- William of Paris (saint)
name= Saint William of Paris
death_date=Easter Sunday, 1203
Roman Catholic Church
Pope Honorius III
Saint William of Paris (William of Æbelholt, William of the Paraclete, William of Eskhill) (c. 1127 –
EasterSunday, 1203) was a French-born churchman of Denmark.
He was educated by his uncle Hugh, forty-second Abbot of Saint-Germain-des-Prés at
Paris; and having been ordained subdeacon received a canonry in the Church of Sainte-Geneviève-du-Mont. His exemplary life did not commend him to his fellow canons, who tried to rid themselves of his presence, and even prevented by slander his ordination to the diaconate by the Bishop of Paris. William obtained this order from the Bishop of Senlisby his uncle's intercession, and was soon afterwards presented by the canons to the little priory of Epinay. In 1148, by order of Pope Eugene III, the secular canons of Ste-Geneviève were replaced by canons regular from the Parisian monastery of St. Victor, whose prior, Odo, was made abbot of Ste-Genevieve. William soon afterwards joined the new community and was made sub-prior. In this position he showed great zeal for the religious life, and on one occasion opposed the entry of a new prior who had obtained his position irregularly; for this he was punished by Abbot Garin, successor of Odo, but his action was finally supported by Pope Alexander III.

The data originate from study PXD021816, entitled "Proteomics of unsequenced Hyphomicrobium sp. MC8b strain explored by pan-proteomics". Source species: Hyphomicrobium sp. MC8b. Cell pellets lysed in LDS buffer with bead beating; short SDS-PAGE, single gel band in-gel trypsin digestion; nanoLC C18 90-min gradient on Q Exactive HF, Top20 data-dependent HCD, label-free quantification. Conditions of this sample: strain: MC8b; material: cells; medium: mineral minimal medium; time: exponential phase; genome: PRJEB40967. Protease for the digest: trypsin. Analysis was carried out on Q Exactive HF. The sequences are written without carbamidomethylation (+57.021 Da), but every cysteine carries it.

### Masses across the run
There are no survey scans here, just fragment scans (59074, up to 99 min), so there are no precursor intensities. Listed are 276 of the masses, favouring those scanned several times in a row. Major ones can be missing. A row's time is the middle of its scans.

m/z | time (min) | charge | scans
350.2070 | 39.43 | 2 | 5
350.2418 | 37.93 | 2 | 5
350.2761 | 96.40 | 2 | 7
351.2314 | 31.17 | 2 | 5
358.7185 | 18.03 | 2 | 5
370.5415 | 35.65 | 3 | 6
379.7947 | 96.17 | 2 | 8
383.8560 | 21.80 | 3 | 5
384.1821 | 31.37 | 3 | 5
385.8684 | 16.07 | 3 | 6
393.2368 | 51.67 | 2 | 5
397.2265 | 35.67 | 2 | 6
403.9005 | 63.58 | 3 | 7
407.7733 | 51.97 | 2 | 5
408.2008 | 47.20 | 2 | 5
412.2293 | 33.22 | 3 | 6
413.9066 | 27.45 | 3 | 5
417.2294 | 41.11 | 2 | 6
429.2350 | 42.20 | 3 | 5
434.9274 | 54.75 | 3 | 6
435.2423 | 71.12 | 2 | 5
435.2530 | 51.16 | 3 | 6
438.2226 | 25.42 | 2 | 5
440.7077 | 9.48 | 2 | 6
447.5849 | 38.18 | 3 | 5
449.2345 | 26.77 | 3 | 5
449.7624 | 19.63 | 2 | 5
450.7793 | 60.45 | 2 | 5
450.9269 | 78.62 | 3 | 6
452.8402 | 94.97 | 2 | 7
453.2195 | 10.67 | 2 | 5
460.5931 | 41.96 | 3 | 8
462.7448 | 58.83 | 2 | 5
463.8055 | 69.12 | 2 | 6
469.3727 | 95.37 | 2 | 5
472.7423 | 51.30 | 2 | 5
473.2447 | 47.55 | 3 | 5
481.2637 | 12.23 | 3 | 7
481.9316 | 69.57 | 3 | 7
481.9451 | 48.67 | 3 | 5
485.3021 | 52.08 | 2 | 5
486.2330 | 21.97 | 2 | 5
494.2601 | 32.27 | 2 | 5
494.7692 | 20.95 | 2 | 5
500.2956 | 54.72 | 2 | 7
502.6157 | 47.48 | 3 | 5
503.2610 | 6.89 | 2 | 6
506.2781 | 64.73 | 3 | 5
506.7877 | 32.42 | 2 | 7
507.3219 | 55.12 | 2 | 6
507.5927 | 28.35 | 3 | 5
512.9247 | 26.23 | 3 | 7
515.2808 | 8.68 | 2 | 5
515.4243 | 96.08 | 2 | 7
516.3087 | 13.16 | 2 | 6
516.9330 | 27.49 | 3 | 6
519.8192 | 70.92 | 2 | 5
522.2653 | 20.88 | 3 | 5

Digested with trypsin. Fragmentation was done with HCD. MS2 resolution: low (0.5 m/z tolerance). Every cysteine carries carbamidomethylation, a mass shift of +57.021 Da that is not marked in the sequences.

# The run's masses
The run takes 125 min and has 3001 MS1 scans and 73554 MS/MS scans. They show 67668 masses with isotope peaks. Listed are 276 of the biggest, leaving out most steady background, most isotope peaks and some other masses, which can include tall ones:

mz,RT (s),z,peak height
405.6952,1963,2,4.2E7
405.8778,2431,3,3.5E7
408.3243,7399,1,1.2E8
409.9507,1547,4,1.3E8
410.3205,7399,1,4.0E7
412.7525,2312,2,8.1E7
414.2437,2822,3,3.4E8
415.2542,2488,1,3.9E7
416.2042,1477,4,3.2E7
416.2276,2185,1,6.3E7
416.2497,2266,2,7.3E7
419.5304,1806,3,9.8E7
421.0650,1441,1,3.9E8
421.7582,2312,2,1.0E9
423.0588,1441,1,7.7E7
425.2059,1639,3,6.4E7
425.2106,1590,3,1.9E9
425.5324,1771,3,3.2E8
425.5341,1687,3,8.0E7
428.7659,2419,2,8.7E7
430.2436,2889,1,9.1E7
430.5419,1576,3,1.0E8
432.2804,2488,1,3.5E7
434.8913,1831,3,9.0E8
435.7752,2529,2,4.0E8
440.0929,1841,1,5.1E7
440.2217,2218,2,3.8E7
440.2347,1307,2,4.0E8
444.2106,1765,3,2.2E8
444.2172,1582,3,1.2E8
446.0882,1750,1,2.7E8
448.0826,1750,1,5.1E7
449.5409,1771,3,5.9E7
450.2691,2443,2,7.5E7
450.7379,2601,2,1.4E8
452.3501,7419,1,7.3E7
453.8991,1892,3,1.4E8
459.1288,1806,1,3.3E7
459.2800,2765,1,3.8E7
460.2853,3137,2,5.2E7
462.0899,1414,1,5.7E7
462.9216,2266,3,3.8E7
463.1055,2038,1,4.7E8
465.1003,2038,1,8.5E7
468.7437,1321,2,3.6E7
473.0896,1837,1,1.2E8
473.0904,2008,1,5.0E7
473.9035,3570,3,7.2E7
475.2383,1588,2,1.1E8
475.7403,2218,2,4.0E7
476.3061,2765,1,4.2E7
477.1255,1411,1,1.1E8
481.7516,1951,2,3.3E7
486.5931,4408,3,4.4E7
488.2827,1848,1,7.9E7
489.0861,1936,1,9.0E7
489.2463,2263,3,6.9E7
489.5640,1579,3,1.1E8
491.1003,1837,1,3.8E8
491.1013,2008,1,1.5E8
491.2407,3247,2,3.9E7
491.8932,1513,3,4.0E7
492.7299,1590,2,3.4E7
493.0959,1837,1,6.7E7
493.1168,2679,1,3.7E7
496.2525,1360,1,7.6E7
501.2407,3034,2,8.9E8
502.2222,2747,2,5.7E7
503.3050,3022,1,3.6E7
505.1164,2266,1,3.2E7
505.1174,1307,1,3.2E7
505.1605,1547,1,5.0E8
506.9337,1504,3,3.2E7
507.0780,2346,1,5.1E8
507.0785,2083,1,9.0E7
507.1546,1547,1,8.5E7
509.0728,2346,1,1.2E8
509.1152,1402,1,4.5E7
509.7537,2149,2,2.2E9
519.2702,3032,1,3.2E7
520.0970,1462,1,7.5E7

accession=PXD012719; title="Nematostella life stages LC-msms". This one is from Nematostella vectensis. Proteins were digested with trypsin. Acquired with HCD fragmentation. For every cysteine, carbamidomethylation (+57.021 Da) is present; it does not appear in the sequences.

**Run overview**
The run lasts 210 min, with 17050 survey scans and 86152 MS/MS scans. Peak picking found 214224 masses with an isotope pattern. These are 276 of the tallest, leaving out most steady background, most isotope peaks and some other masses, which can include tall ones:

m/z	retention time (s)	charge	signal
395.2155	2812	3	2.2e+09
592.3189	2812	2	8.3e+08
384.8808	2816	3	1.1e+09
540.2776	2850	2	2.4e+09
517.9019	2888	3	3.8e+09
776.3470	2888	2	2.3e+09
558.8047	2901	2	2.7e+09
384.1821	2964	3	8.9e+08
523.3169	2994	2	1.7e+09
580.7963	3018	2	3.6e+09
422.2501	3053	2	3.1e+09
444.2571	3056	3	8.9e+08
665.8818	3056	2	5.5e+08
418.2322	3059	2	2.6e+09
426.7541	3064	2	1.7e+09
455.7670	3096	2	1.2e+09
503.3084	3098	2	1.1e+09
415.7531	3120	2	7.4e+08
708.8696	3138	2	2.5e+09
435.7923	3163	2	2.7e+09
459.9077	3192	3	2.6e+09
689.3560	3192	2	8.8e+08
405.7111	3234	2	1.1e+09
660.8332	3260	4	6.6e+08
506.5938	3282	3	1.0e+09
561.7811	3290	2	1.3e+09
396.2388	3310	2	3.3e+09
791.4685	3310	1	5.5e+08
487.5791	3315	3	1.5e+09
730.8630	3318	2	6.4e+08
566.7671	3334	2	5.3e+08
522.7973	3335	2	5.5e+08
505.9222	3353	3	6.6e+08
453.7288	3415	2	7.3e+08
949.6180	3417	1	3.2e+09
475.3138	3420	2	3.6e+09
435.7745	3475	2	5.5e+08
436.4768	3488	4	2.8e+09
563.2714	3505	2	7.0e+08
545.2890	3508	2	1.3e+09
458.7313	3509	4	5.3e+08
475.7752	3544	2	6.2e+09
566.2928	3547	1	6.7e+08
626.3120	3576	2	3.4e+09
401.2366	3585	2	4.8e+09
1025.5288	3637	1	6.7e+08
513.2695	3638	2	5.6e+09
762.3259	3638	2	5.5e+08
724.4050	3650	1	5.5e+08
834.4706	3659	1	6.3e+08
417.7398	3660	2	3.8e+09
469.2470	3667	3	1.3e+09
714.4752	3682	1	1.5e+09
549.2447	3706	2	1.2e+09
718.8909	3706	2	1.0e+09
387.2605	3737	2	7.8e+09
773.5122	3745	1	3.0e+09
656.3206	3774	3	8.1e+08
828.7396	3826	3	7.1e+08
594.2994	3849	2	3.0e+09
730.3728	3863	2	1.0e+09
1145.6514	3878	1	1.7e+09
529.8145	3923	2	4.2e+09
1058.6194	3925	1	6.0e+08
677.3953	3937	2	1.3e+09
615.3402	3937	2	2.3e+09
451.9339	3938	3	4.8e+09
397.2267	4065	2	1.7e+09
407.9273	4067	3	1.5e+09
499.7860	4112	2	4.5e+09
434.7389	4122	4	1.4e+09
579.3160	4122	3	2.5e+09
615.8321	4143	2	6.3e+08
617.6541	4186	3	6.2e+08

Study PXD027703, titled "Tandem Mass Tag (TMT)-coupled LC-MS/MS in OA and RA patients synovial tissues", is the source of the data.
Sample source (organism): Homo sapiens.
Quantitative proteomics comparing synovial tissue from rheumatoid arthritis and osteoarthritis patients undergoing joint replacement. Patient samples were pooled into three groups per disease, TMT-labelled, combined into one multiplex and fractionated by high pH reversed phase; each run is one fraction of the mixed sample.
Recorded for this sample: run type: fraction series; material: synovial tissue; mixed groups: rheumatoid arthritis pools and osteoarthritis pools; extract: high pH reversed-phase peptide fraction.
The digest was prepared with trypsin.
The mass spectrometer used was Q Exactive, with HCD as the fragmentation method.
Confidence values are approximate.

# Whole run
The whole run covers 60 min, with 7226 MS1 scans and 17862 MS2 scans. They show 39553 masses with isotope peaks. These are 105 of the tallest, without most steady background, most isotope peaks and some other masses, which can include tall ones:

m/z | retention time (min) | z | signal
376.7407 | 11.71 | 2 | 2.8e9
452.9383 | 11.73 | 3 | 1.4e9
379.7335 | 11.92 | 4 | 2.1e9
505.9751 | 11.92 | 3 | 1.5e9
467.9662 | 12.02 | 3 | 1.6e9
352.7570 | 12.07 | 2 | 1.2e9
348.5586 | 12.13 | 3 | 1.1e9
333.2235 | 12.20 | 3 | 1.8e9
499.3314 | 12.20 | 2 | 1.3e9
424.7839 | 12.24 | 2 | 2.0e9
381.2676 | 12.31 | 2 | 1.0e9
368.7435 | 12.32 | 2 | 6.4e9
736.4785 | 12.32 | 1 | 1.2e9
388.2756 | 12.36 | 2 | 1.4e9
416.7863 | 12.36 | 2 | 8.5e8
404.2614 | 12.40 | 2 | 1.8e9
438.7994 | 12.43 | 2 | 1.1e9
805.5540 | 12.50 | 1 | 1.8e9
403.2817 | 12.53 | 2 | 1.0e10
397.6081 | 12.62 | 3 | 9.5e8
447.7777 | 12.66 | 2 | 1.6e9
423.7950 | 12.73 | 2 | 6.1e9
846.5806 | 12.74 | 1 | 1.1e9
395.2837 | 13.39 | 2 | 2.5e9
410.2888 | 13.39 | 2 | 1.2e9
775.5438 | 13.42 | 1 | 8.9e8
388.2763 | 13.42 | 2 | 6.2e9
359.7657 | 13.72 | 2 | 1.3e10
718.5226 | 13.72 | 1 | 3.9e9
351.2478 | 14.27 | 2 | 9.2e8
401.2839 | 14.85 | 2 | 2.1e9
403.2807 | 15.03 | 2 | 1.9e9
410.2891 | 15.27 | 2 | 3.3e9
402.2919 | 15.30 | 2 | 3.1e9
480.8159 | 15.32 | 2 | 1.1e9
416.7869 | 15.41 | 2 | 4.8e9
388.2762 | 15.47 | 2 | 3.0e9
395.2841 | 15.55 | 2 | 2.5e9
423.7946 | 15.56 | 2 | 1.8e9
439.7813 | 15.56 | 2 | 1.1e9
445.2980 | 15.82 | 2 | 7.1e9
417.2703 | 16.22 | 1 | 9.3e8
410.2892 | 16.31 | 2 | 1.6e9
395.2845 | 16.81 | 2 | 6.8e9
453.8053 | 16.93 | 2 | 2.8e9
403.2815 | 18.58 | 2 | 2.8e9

Absalon, Bishop of Roskildein Denmark, sent to Paris the provost of his cathedral to obtain canons regular for the reform of the monastery of St. Thomas of Eskilsø. In 1165 William journeyed to Denmark with three companions, and became abbot of that house. In spite of difficulties arising from poverty and opposition on the part of the community he reformed the monastery and in 1178 transferred it to Æbelholt, or the Paraclete, in Zeeland.
He was entrusted with important business by Absalon, now Archbishop of
Lund, and intervened in the case of Philip Augustusof France who was attempting to repudiate his wife Ingeborg (1175–1236), daughter of Valdemar I of Denmark.
genealogyof the Danish kings which he drew up on this occasion to disprove the alleged impediment of consanguinityand two books of his letters, some of which deal with this affair, have come down to us, and together with an account of probable authenticity of the invention of the relicsof Ste-Geneviève in 1161 and a few charters relating to his monastery may be found in P.L., CCIX. An account of his miracles is given in the "Vita" written by one of his younger disciples.
canonizedby Pope Honorius IIIin 1224.
* [http://www.newadvent.org/cathen/15636b.htm William of Paris] at the
* [http://www.newadvent.org/cathen/15632d.htm William of Ebelholt] at the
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